In the centre of the big hall, the monkeys congregate. They circle their latest victim – a boy – and lure him in with promises of acceptance and fun. At the front of the room, a different scene unfolds. Young elephants stand in a line, reluctantly listening to yet another lengthy recollection by one of their elders.
In a corner of the same hall, three young boys in matching green school T-shirts and black tracksuits sit in a small circle, engaged in conversation with a young university student. Here, it’s just another night of rehearsals at the School of The Arts in Universiti Sains Malaysia (USM), Penang.
From something that started out as a short-term grant by USM to introduce arts and culture to refugee children, a huge, full-scale musical production of Rudyard Kipling’s beloved classic The Jungle Book has taken shape.
Project director Dr Pravina Manoharan herself is amazed at how big the Jungle Book, The Musical project has grown.
“In July 2017, I received a grant from the university to introduce music, arts and drama to Rohingya refugee children – to give them a platform to express themselves and find their voice,” says Pravina, who is also the Music Department head of the School of Arts.
“The outcome was always aimed at being one production and we initially planned for it to be a Rohingya-based work that told their story. That idea has morphed into a grand musical with 12 original songs, celebrities attending and 34 people on stage!”
After months of research, Pravina and two colleagues began weekly and bi-weekly visits to Penang Peace Learning Centre (PPLC) in Minden Heights – a school for Rohingya children who are all unable to enrol in mainstream schools due to their refugee status.
A few short months later, the team began bringing the students over to USM for their scheduled meet-ups, as both space and facilities in PPLC are severely limited. Sessions started with the very basics of music and the arts as the children and researchers got to know one another.
“We started with movement and rhythm and moved on to language with rhythm, and then, eventually, dance,” says Pravina.
This progression may sound logical and simple, but working with the children revealed unique challenges. Their ethnic music, culture and even native language have long been suppressed by the Myanmar government so dancing was quite foreign to many of them.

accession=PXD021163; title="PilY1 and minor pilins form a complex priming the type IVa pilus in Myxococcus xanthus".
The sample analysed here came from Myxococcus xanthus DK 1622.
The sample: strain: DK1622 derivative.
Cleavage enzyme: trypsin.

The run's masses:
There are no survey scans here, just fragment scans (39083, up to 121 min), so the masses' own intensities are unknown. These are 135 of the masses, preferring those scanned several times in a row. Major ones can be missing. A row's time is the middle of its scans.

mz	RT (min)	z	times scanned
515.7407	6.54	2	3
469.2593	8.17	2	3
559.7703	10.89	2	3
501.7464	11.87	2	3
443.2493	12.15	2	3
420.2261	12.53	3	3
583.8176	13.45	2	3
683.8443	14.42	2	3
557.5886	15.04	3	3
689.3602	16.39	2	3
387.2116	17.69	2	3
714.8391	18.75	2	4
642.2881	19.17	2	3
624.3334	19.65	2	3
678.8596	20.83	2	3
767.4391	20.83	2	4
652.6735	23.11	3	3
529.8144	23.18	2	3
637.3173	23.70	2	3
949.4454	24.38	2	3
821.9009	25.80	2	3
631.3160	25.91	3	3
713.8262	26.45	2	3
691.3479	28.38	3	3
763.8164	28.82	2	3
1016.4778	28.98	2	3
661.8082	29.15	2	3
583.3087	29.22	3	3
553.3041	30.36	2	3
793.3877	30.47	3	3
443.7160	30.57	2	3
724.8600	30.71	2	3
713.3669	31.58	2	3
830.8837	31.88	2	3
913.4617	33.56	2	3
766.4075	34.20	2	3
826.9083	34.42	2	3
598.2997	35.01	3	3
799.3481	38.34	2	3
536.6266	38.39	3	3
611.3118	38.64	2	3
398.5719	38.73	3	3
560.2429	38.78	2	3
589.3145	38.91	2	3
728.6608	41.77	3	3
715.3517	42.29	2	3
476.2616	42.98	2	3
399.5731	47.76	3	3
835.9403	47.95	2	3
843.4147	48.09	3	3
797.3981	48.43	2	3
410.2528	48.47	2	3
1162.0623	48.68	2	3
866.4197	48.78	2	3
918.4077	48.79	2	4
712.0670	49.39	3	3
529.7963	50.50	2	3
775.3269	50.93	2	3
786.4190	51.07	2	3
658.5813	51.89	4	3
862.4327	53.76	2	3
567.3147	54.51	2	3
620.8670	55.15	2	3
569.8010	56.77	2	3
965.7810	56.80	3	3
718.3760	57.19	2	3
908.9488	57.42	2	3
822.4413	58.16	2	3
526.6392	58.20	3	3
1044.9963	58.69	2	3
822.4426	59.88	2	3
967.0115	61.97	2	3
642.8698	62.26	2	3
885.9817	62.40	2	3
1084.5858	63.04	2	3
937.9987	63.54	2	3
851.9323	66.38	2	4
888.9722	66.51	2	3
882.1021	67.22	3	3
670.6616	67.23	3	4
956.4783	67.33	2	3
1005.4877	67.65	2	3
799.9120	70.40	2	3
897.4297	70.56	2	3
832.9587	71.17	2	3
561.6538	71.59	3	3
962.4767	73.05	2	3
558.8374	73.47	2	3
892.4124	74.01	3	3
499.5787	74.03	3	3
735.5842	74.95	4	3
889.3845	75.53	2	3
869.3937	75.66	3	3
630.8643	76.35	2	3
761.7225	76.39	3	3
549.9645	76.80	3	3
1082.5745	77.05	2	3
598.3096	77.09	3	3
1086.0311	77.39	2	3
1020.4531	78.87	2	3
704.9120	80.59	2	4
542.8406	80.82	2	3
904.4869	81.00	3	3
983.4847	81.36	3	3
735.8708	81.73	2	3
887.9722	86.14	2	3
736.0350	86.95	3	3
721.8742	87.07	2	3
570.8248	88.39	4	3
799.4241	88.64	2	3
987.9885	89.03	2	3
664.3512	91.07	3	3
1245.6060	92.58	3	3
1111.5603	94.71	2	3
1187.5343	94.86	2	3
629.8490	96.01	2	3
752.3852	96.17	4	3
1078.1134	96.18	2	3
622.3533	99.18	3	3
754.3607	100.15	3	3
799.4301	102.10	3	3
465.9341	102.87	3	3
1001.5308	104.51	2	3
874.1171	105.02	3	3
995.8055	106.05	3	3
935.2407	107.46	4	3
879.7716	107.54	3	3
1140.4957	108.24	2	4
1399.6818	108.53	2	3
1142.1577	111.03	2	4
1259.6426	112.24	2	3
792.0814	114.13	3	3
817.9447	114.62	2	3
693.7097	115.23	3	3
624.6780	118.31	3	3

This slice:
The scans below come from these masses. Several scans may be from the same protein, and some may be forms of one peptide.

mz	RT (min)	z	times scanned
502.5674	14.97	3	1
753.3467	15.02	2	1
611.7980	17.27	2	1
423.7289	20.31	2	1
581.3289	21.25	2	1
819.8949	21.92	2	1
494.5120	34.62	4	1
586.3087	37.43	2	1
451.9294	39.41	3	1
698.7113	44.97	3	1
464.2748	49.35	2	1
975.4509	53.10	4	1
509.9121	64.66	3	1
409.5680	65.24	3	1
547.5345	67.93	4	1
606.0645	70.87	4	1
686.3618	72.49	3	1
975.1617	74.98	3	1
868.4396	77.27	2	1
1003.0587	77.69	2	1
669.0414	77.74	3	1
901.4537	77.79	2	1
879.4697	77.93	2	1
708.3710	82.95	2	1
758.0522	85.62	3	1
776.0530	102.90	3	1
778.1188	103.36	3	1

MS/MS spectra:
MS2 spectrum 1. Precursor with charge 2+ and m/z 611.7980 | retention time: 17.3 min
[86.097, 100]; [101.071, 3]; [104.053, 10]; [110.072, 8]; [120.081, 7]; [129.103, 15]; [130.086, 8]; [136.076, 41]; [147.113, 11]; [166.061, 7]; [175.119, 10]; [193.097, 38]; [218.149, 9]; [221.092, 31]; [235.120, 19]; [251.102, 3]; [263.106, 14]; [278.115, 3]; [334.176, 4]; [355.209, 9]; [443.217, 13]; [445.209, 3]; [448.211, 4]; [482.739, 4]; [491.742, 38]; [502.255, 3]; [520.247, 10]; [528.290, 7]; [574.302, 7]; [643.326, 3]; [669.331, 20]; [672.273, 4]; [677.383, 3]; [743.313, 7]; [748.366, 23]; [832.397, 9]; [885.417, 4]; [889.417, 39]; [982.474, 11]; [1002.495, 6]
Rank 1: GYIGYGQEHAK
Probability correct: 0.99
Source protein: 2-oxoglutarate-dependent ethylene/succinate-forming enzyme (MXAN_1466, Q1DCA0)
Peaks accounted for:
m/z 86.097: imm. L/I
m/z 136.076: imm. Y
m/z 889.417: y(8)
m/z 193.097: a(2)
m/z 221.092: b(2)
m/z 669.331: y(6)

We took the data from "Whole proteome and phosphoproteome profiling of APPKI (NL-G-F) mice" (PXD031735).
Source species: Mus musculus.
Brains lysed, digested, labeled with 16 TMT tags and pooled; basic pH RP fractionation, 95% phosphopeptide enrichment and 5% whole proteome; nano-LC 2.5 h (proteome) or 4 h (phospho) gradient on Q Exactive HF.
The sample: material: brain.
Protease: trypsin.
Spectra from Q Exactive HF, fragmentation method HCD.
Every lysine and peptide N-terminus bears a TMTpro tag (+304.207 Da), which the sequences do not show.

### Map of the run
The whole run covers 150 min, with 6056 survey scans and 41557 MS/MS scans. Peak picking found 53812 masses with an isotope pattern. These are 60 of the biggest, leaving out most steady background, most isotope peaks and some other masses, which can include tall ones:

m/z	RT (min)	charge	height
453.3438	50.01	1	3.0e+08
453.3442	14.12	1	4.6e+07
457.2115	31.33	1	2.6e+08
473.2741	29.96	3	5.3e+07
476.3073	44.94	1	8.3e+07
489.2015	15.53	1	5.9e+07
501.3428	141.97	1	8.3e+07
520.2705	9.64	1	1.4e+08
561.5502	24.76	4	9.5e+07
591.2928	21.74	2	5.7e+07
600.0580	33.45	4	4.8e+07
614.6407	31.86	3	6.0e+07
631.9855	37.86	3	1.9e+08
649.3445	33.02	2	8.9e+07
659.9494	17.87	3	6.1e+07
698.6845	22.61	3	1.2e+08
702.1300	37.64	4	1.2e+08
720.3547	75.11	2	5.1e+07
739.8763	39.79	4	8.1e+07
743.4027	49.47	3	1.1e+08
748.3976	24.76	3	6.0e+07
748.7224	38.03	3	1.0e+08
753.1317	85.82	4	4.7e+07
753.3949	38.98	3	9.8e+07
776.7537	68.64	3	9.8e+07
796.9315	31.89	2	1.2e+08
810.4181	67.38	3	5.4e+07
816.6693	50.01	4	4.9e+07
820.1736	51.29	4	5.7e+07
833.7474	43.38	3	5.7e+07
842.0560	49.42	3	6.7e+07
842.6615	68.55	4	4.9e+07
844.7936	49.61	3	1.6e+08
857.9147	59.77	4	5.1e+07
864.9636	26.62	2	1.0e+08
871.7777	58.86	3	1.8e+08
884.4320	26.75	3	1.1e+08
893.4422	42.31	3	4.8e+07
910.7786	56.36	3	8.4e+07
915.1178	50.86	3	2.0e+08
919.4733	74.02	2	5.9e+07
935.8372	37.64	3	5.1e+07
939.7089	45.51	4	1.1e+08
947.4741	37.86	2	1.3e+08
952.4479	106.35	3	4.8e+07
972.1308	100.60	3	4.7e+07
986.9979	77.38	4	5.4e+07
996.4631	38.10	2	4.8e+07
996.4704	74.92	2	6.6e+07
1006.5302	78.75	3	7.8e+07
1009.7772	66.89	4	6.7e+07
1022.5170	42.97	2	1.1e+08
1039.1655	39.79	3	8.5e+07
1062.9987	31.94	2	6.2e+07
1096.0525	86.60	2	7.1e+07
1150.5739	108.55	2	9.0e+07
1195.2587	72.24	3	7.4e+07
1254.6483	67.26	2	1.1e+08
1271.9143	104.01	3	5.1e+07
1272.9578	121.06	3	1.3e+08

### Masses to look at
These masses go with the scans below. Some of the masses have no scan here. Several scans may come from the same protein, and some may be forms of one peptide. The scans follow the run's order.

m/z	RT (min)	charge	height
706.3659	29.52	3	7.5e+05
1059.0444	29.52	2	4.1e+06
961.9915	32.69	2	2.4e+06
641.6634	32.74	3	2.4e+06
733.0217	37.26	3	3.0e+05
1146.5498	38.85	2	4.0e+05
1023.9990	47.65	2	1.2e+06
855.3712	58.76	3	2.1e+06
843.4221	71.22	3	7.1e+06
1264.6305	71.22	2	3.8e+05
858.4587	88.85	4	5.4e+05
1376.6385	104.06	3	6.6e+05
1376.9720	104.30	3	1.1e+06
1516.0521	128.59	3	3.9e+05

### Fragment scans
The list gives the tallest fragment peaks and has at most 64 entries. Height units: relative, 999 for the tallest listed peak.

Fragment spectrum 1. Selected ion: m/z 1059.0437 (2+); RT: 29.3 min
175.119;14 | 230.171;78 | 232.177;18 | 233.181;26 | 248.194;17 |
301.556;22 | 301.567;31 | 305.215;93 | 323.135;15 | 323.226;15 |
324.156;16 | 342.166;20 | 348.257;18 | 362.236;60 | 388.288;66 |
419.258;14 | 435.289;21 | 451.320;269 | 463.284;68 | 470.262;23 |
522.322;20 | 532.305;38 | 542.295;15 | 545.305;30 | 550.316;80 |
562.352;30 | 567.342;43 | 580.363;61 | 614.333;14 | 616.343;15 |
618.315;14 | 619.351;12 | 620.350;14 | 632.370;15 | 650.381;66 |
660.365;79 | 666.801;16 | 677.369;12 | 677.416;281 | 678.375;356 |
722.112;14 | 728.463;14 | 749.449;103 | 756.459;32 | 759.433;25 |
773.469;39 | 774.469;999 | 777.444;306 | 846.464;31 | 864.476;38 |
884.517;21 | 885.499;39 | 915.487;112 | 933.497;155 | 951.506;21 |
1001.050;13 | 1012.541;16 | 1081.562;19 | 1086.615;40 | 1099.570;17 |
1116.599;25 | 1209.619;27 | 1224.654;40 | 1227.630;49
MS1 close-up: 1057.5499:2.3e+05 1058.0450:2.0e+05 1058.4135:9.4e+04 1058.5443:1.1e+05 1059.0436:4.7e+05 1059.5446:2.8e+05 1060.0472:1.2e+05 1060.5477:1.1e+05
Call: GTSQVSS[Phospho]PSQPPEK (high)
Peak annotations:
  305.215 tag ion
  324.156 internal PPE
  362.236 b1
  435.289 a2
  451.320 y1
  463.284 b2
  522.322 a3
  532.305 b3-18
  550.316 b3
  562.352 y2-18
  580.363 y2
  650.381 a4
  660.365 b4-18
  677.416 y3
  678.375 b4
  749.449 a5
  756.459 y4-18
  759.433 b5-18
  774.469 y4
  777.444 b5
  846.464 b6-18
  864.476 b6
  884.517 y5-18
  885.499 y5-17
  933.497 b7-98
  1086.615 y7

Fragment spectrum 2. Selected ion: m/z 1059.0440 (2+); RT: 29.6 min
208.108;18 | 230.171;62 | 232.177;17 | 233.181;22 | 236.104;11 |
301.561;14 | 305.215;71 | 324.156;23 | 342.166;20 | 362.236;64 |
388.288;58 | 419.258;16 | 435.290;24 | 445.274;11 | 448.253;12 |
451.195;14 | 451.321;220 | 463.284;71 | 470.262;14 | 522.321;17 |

“Generally, they have very little exposure to the arts. Although they do have songs and music in their homes, it’s not something that they are actively involved in. So their bodies are not conditioned to remember the moves. Compared with Malaysian children, it takes them a bit longer to remember routines,” she says.
Every step in the dance sequences had to be broken down to their most basic level.
Language and insecurities
Teachers at PPLC agreed to the project on one main condition – that English be given a priority in the collaboration to raise the children’s proficiency in the language. Most Rohingya children here speak their native Arakan language at home but are taught Bahasa Malaysia in school and speak it with their friends.
“Some of the kids, especially the younger ones, can’t read yet. So when it came to the script, it was done by rote – imitating how my mouth is shaped and where the tongue is positioned to say the words,” says Pravina.
The painstaking process has paid off, however, to the delight of Pravina and project artistic director Dr Mumtaz Begum Aboo Backer.
“Some of the Rohingya kids pronounce English words better than our USM students!” says Mumtaz, adding that they sometimes had to instruct the older kids to imitate the pronunciation and diction of the younger ones.
The steady exposure to English has also given an amazing boost to the children’s confidence in speaking the language. Many can now understand and answer simple questions in English, as well as the instructions called out by stage hands, makeup artists and other members of the crew, and the cast.
Putting the musical together
Unlike many school projects where parents diligently send their children for rehearsals (and sometimes, wait outside), transport is fully borne by Pravina and grant research assistant Melissa Gomez, who take turns fetching the Rohingya children from their homes for practice three times a week.
“Our wonderful media team from Alpha Seed, who have volunteered their services to this project pro bono, arranged for a van for us to pick up the children,” says Pravina.
“We still have to be extra careful security-wise, because God forbid if something happens or we are stopped, we have to be able to explain why we have a van full of refugee children.”
PPLC staff also played a crucial role by – at the request of the parents – sending a teacher to supervise every rehearsal. On top of all these extraordinary challenges in producing a stage production, the issue of overcoming the children’s inherent cautious streak needed to be factored in.
“They are very introverted and acceptance is a big issue. Even when these children go to the local playground, they are not accepted and have been asked to leave. Malaysian kids actually tell them: This is not your playground,” says Mumtaz.